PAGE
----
There may be no decade whose clichés are more threadbare than the Roaring Twenties’ — at least, judging by Speakeasy Dollhouse: Ziegfeld’s Midnight Frolic, an immersive performance created by Cynthia von Buhler. The piece trades in familiar flapper-isms — scandal, booze, fringy dresses — but although it promises audience participation, only the cast appears to have any fun.
Midnight Frolic‘s biggest revelation comes at the start. You enter a 42nd Street diner, then walk through a back door into the beautiful, hidden Liberty Theatre behind. You receive a “passport” — and possibly a role (aspiring Ziegfeld girl; Al Capone) — though it’s unclear exactly how the creators expect you to play along. Performers impersonating Twenties icons — Josephine Baker, Fanny Brice — belt out period-appropriate tunes, alongside, inexplicably, recent songs (Daft Punk’s “Get Lucky,” anyone?). The singers are talented (as are the aerial gymnasts), but three hours with spotty microphones makes for a long cabaret no matter how much hip-shaking it involves.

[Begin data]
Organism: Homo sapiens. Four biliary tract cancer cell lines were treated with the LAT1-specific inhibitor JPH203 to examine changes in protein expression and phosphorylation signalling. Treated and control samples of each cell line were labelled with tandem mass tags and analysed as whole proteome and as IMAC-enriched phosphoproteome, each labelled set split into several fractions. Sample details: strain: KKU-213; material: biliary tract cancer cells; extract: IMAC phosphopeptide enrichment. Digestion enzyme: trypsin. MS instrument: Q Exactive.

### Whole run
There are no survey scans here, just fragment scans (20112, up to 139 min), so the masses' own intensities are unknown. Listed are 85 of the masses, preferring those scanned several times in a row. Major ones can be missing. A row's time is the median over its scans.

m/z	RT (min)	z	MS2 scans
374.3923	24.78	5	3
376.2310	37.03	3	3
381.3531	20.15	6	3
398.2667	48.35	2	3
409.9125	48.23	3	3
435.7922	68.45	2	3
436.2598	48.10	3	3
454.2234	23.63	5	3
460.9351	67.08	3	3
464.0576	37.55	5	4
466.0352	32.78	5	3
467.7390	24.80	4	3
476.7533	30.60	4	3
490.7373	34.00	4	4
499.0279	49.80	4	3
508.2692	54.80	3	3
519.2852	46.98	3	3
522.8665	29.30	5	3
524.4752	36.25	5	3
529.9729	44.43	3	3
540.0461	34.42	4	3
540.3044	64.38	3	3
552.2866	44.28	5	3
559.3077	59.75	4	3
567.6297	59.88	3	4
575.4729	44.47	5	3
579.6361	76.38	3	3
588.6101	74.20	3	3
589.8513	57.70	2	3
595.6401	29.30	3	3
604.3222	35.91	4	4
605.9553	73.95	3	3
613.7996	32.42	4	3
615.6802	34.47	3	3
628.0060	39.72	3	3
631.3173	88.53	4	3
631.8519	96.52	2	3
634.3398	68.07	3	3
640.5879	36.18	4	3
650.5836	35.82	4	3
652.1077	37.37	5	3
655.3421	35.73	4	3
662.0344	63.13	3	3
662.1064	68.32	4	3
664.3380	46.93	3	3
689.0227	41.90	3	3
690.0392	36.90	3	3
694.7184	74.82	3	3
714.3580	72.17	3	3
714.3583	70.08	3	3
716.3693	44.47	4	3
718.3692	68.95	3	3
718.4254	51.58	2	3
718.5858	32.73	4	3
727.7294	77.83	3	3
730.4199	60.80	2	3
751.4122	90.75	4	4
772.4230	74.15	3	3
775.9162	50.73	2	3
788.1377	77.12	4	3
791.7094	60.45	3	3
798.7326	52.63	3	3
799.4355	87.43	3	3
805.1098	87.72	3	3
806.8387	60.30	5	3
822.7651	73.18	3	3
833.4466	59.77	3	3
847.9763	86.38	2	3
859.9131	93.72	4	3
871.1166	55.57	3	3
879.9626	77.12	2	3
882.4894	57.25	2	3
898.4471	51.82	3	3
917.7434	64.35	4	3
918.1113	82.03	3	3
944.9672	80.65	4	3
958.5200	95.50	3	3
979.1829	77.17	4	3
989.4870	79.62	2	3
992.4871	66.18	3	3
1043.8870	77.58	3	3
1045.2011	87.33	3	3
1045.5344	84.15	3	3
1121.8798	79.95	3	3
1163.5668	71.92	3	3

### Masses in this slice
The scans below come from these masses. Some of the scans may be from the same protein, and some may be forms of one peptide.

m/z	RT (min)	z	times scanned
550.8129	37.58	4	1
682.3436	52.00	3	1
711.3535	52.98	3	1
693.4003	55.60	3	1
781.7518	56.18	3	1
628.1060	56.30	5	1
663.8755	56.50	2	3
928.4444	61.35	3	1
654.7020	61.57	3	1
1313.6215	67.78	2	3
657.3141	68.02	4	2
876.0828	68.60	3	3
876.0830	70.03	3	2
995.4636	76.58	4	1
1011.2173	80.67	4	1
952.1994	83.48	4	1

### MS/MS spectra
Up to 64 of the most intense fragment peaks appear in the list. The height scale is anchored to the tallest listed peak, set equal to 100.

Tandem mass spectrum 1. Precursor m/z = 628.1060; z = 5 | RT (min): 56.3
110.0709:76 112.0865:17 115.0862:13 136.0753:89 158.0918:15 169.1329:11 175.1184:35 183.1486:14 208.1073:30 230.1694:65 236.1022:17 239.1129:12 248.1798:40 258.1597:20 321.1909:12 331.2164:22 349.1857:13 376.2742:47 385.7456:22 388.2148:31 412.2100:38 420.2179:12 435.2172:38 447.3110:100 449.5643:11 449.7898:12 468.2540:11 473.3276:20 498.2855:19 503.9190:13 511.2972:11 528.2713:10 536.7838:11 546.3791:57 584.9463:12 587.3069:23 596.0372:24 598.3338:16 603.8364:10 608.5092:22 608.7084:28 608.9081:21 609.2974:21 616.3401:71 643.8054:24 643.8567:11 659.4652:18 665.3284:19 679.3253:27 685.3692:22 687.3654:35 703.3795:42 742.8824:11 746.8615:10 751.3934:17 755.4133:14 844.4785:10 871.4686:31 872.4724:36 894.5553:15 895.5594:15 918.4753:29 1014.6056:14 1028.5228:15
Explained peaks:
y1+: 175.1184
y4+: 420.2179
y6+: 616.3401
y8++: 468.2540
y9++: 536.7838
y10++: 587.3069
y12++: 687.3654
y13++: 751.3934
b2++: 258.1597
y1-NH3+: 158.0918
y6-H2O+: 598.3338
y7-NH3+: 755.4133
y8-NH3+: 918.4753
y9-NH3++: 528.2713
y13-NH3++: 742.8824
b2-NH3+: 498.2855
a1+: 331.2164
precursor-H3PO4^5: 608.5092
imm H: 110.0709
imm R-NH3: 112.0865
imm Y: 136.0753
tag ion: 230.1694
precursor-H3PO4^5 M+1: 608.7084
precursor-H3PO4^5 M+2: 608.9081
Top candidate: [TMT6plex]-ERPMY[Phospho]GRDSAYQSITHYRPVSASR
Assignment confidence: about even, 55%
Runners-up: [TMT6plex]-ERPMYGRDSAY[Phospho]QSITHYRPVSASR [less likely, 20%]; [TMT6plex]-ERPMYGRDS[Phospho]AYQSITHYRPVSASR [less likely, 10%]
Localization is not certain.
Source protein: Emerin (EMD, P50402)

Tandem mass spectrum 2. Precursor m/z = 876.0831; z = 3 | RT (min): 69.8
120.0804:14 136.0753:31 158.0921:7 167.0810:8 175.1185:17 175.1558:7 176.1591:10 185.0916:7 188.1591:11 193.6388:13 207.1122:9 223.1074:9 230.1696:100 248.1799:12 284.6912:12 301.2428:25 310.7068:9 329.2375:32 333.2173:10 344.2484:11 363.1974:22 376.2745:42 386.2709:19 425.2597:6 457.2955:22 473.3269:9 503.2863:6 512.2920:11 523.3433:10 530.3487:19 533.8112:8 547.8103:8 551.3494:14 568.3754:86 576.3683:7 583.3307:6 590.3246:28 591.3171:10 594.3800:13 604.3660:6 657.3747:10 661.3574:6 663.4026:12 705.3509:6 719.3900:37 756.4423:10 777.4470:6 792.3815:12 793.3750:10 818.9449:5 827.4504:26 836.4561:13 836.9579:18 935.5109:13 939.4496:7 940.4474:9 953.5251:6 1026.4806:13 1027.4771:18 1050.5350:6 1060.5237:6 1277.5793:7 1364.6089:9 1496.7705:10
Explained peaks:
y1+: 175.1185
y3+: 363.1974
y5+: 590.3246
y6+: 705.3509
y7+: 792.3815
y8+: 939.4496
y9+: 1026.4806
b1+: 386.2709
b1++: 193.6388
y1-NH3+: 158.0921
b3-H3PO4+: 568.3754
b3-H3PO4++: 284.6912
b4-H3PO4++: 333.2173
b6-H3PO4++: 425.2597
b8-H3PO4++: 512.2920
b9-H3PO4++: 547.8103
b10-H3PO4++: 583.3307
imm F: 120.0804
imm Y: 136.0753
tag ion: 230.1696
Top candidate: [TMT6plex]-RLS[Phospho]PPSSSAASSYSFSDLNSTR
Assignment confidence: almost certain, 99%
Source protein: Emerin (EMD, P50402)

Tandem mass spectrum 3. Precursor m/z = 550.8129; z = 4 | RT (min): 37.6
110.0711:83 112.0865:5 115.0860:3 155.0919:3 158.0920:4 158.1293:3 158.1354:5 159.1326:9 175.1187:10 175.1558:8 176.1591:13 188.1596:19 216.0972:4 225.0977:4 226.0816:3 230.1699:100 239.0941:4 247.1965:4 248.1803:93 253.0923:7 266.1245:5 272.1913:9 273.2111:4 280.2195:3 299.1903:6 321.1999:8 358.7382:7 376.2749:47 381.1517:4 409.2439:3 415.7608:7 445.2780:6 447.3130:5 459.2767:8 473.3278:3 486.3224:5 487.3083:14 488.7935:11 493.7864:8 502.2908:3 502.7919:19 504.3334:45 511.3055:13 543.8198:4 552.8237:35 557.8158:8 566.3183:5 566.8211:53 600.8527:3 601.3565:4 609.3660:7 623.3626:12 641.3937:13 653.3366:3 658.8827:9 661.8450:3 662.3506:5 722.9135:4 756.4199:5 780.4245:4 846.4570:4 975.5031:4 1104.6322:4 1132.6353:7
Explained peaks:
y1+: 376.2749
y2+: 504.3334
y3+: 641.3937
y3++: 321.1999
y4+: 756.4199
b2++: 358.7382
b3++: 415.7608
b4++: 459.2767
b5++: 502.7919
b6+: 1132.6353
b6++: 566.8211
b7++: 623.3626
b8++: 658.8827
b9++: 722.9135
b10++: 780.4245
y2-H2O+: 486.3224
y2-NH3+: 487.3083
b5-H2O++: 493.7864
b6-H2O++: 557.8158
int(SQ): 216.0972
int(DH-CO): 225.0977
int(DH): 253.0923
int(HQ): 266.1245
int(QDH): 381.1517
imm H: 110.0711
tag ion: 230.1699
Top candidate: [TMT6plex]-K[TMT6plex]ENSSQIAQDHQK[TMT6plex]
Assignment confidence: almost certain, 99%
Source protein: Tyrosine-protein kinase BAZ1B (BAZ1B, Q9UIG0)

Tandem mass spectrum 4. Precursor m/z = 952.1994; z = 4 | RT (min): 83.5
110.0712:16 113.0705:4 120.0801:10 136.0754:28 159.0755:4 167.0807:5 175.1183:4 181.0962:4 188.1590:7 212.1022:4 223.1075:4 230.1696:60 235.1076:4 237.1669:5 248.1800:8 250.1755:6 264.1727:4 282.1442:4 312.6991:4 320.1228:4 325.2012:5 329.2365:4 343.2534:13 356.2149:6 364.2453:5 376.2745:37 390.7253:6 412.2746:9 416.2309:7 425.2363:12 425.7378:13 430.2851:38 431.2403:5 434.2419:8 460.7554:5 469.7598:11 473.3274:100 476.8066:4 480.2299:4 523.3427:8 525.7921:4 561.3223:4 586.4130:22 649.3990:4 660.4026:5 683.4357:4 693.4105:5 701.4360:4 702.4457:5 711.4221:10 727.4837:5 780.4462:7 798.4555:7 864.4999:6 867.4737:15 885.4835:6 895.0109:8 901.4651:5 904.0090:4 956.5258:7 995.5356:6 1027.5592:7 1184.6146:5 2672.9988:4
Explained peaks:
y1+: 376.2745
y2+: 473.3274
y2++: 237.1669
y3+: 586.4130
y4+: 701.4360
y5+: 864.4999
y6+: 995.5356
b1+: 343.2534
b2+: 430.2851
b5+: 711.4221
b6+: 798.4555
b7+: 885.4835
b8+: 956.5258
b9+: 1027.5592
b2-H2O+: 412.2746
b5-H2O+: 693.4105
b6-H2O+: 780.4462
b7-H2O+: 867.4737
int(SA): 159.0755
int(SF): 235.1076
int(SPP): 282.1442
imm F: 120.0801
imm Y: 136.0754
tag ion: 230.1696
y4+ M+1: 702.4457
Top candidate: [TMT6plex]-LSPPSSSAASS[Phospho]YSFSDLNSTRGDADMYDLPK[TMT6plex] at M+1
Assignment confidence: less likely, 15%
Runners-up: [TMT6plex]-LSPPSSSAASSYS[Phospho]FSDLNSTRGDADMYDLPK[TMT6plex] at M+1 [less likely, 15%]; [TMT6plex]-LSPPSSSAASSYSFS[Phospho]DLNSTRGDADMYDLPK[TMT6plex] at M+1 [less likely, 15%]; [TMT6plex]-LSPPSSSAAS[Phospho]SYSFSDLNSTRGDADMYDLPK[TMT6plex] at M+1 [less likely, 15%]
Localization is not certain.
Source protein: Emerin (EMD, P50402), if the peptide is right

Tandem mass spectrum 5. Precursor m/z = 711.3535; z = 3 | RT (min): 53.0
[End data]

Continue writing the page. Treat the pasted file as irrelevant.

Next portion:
Meanwhile, the story of Olive Thomas (Syrie Moskowitz), a beautiful Ziegfeld girl who died mysteriously, unfolds fitfully. And while the audience is periodically invited backstage to witness Olive’s tragic end, there’s disappointingly little to see.
The shadow of Sleep No More looms large here. For immersive spectacle to work, however, there must be something exciting to immerse yourself in.
This article from the Village Voice Archive was posted on April 29, 2015